The pivot comes in verses 4-5: “In him was life, and that life was light of men. The light shines in the darkness but the darkness has not overcome it.” Why is this a pivot? On the surface, it looks as if John is talking about Jesus’ role in the physical creation. But here, John begins to show Jesus’ spiritual creation and work. It’s the word ‘overcome.’ He is using a physical understanding to move forward a spiritual truth. In physical creation, darkness is simply an absence of light. In the spiritual realm, darkness is the presence of evil. But this ‘overcoming’ is interesting. This word can also be translated ‘comprehended’ or ‘understood.’
We have all been in classes where we have struggled. But there is a time (hopefully) that when you have struggled, you persevere until (and what’s the expression we use) “the light comes on.” There is a comprehension to the subject and a mastery that helps you overcome the obstacles impeding the progress! Here, when we say that the darkness has not “overcome” it—it has not mastered it. As in physical properties, so it is in spiritual properties, the light will never master the darkness. Ever.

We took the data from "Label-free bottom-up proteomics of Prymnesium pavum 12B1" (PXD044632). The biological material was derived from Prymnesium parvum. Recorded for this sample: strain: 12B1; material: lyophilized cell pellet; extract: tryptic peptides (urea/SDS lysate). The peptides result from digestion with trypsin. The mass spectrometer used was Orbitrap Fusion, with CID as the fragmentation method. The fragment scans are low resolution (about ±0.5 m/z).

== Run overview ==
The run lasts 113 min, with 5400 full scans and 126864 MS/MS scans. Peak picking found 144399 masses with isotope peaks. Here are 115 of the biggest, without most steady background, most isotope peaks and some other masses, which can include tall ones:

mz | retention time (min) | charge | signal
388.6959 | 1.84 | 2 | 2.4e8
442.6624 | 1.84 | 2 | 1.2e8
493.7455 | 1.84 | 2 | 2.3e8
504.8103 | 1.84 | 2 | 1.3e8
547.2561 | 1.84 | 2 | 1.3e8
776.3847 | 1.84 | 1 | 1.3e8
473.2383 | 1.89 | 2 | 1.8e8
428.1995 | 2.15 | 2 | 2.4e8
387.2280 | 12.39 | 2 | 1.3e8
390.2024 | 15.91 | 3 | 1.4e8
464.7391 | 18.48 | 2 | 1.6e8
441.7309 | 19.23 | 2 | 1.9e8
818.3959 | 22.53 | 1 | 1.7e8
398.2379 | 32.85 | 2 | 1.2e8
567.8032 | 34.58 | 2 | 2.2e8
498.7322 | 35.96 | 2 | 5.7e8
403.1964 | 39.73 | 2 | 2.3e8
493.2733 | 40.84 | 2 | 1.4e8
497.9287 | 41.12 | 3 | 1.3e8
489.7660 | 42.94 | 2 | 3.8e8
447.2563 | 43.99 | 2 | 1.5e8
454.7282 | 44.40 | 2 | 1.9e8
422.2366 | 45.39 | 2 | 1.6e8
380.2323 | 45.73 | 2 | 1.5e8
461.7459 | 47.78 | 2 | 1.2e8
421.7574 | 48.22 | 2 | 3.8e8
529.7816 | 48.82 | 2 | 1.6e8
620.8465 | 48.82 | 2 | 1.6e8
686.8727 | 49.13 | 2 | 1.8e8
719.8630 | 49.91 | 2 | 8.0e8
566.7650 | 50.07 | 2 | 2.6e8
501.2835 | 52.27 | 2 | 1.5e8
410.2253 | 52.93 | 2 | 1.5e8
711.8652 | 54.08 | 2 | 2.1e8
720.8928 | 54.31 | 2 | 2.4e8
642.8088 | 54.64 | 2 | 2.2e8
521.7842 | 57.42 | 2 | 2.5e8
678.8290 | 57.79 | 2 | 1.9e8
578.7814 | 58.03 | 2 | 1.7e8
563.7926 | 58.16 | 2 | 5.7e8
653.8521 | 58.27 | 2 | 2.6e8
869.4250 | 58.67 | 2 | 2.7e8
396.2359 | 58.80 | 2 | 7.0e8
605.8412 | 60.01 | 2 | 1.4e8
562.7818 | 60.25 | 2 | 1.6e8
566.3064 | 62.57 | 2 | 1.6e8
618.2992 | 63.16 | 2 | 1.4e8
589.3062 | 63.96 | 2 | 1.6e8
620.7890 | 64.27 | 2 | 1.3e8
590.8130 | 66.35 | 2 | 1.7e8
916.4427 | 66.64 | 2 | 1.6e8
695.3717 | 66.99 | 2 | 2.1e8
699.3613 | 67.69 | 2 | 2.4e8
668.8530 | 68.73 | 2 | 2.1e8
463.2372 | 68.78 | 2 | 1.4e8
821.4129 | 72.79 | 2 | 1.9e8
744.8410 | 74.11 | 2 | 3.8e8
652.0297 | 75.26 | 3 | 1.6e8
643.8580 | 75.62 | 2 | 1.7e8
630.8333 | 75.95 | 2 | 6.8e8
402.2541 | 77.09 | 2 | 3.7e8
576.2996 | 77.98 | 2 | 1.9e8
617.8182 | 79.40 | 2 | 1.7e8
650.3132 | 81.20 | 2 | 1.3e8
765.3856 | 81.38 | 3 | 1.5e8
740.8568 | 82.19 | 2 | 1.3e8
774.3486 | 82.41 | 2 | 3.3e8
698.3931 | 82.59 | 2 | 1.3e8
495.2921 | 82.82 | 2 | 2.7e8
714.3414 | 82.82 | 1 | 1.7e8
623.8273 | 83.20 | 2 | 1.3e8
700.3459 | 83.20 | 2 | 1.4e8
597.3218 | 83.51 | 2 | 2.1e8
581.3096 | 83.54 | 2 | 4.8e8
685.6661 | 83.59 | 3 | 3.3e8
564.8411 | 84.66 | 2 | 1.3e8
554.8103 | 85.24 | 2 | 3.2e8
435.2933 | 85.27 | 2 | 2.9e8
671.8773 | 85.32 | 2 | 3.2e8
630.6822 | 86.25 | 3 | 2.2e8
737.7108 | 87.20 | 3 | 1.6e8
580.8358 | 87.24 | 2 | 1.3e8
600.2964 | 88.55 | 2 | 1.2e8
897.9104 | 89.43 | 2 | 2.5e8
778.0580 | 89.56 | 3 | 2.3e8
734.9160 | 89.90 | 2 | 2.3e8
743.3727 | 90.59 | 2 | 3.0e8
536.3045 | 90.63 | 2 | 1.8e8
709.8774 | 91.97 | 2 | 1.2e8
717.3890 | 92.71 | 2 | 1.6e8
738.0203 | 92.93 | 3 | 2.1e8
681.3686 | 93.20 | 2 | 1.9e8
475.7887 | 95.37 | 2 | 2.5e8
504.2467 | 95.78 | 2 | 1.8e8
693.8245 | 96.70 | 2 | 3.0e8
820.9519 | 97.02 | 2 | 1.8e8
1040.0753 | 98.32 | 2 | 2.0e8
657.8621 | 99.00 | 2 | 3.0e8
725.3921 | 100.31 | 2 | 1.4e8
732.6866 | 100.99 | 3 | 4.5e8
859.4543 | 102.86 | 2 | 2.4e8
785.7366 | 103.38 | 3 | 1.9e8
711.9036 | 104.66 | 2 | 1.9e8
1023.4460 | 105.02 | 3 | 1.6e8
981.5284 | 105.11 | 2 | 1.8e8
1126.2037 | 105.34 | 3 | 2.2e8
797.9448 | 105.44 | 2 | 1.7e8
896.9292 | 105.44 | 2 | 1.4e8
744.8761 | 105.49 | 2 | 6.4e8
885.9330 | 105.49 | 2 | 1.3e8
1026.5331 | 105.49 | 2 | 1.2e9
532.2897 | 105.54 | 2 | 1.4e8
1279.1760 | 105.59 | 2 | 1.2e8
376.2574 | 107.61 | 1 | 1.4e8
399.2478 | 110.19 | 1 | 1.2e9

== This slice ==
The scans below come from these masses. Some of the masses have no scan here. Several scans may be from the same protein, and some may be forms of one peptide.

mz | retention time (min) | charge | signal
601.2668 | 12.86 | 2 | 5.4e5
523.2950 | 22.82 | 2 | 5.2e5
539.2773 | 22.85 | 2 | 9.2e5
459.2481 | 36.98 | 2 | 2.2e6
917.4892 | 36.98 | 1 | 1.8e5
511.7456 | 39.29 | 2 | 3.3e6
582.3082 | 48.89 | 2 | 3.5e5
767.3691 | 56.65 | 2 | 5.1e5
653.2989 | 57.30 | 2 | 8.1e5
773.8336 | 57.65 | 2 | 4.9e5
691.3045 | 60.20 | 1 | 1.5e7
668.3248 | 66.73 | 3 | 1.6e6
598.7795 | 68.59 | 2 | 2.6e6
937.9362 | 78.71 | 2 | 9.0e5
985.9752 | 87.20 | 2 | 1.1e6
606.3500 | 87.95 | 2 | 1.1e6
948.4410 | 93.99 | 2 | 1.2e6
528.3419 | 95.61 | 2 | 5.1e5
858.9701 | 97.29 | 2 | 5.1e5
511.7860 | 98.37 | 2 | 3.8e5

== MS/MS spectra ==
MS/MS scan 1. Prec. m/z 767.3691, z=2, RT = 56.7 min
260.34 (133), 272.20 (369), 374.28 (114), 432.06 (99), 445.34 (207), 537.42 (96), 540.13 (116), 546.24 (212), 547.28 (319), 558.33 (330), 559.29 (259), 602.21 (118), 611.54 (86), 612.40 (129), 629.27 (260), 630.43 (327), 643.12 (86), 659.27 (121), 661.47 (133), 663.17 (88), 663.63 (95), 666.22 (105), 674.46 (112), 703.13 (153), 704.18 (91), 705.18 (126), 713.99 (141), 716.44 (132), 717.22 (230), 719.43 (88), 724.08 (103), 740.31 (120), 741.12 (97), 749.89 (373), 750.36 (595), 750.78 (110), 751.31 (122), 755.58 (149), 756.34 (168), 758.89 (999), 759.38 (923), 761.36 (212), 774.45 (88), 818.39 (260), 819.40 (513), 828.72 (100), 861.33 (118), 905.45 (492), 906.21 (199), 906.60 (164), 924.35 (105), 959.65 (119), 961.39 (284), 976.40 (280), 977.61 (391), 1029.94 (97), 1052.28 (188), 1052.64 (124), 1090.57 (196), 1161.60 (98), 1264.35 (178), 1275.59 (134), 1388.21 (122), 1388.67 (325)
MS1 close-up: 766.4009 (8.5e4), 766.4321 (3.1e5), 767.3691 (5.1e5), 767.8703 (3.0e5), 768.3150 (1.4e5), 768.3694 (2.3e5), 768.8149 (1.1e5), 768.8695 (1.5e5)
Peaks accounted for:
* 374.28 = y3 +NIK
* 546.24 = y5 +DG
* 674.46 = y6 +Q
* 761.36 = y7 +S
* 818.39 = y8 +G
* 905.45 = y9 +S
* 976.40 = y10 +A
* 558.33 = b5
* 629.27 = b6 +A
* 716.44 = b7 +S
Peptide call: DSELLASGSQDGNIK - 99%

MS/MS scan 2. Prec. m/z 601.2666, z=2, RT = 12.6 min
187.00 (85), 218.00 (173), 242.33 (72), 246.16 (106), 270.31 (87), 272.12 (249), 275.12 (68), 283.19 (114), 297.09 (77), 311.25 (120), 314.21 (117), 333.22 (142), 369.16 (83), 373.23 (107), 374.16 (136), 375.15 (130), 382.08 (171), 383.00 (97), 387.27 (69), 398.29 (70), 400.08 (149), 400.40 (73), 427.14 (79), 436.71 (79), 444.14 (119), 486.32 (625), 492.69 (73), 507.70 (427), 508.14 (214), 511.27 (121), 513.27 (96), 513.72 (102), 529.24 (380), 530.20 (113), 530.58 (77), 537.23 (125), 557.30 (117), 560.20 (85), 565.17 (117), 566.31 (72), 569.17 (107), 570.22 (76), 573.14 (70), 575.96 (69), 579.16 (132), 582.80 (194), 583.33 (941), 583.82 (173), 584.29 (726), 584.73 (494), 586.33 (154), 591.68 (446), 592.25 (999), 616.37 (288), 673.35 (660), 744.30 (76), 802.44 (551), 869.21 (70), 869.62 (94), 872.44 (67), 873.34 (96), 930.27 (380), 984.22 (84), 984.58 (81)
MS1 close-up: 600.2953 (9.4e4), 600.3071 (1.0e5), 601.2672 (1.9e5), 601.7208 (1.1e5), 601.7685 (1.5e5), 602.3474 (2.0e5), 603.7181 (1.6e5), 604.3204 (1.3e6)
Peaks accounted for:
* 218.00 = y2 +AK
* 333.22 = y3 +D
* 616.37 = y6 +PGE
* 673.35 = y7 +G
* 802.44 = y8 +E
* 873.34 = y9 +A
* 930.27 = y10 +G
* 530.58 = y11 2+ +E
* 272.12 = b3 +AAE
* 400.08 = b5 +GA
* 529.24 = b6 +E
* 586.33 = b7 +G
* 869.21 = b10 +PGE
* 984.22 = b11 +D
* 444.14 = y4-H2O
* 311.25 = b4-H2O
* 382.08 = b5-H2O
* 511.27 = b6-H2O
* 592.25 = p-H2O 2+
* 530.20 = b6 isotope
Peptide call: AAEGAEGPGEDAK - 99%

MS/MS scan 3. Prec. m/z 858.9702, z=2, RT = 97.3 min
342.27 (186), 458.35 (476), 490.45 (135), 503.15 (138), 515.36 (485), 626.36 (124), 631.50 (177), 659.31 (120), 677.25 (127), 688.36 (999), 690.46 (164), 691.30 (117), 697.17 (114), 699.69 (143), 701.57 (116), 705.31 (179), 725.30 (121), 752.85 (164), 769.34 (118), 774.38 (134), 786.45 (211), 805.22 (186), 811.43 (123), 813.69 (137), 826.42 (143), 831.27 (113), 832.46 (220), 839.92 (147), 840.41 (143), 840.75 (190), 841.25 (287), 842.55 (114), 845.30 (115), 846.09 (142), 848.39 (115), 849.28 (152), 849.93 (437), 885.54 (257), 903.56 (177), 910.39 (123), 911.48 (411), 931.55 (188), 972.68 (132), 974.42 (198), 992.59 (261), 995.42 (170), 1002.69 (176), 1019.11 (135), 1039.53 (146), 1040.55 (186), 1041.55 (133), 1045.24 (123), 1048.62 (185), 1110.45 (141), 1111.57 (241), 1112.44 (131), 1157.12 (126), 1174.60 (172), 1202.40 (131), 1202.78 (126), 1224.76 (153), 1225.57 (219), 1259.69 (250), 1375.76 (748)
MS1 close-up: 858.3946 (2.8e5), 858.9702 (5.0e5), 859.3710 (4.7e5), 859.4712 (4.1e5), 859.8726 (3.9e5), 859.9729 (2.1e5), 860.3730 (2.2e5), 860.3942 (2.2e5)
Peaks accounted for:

2. He is the true light of the new creation (John 1:6-13).
6 There was a man sent from God, whose name was John. 7 He came as a witness, to bear witness about the light, that all might believe through him. 8 He was not the light, but came to bear witness about the light.
9 The true light, which gives light to everyone, was coming into the world. 10 He was in the world, and the world was made through him, yet the world did not know him. 11 He came to his own,[a] and his own people[b] did not receive him. 12 But to all who did receive him, who believed in his name, he gave the right to become children of God, 13 who were born, not of blood nor of the will of the flesh nor of the will of man, but of God.
Here, John begins to show us what the true light is—it’s of a spiritual realm, but more than this. All through the OT, when the Shekinah glory of the Lord would arrive, it would be in light, in splendor, in majesty, and in awe.
This true light (Christ) came into the world. Remember, this is the world that He made. But the world did not know him.
Even more surprisingly (at least on the surface), he came to his own people—and they said no as well. This is the people of Israel! And this is devastating! I remind you of what Romans 9:4-5 says: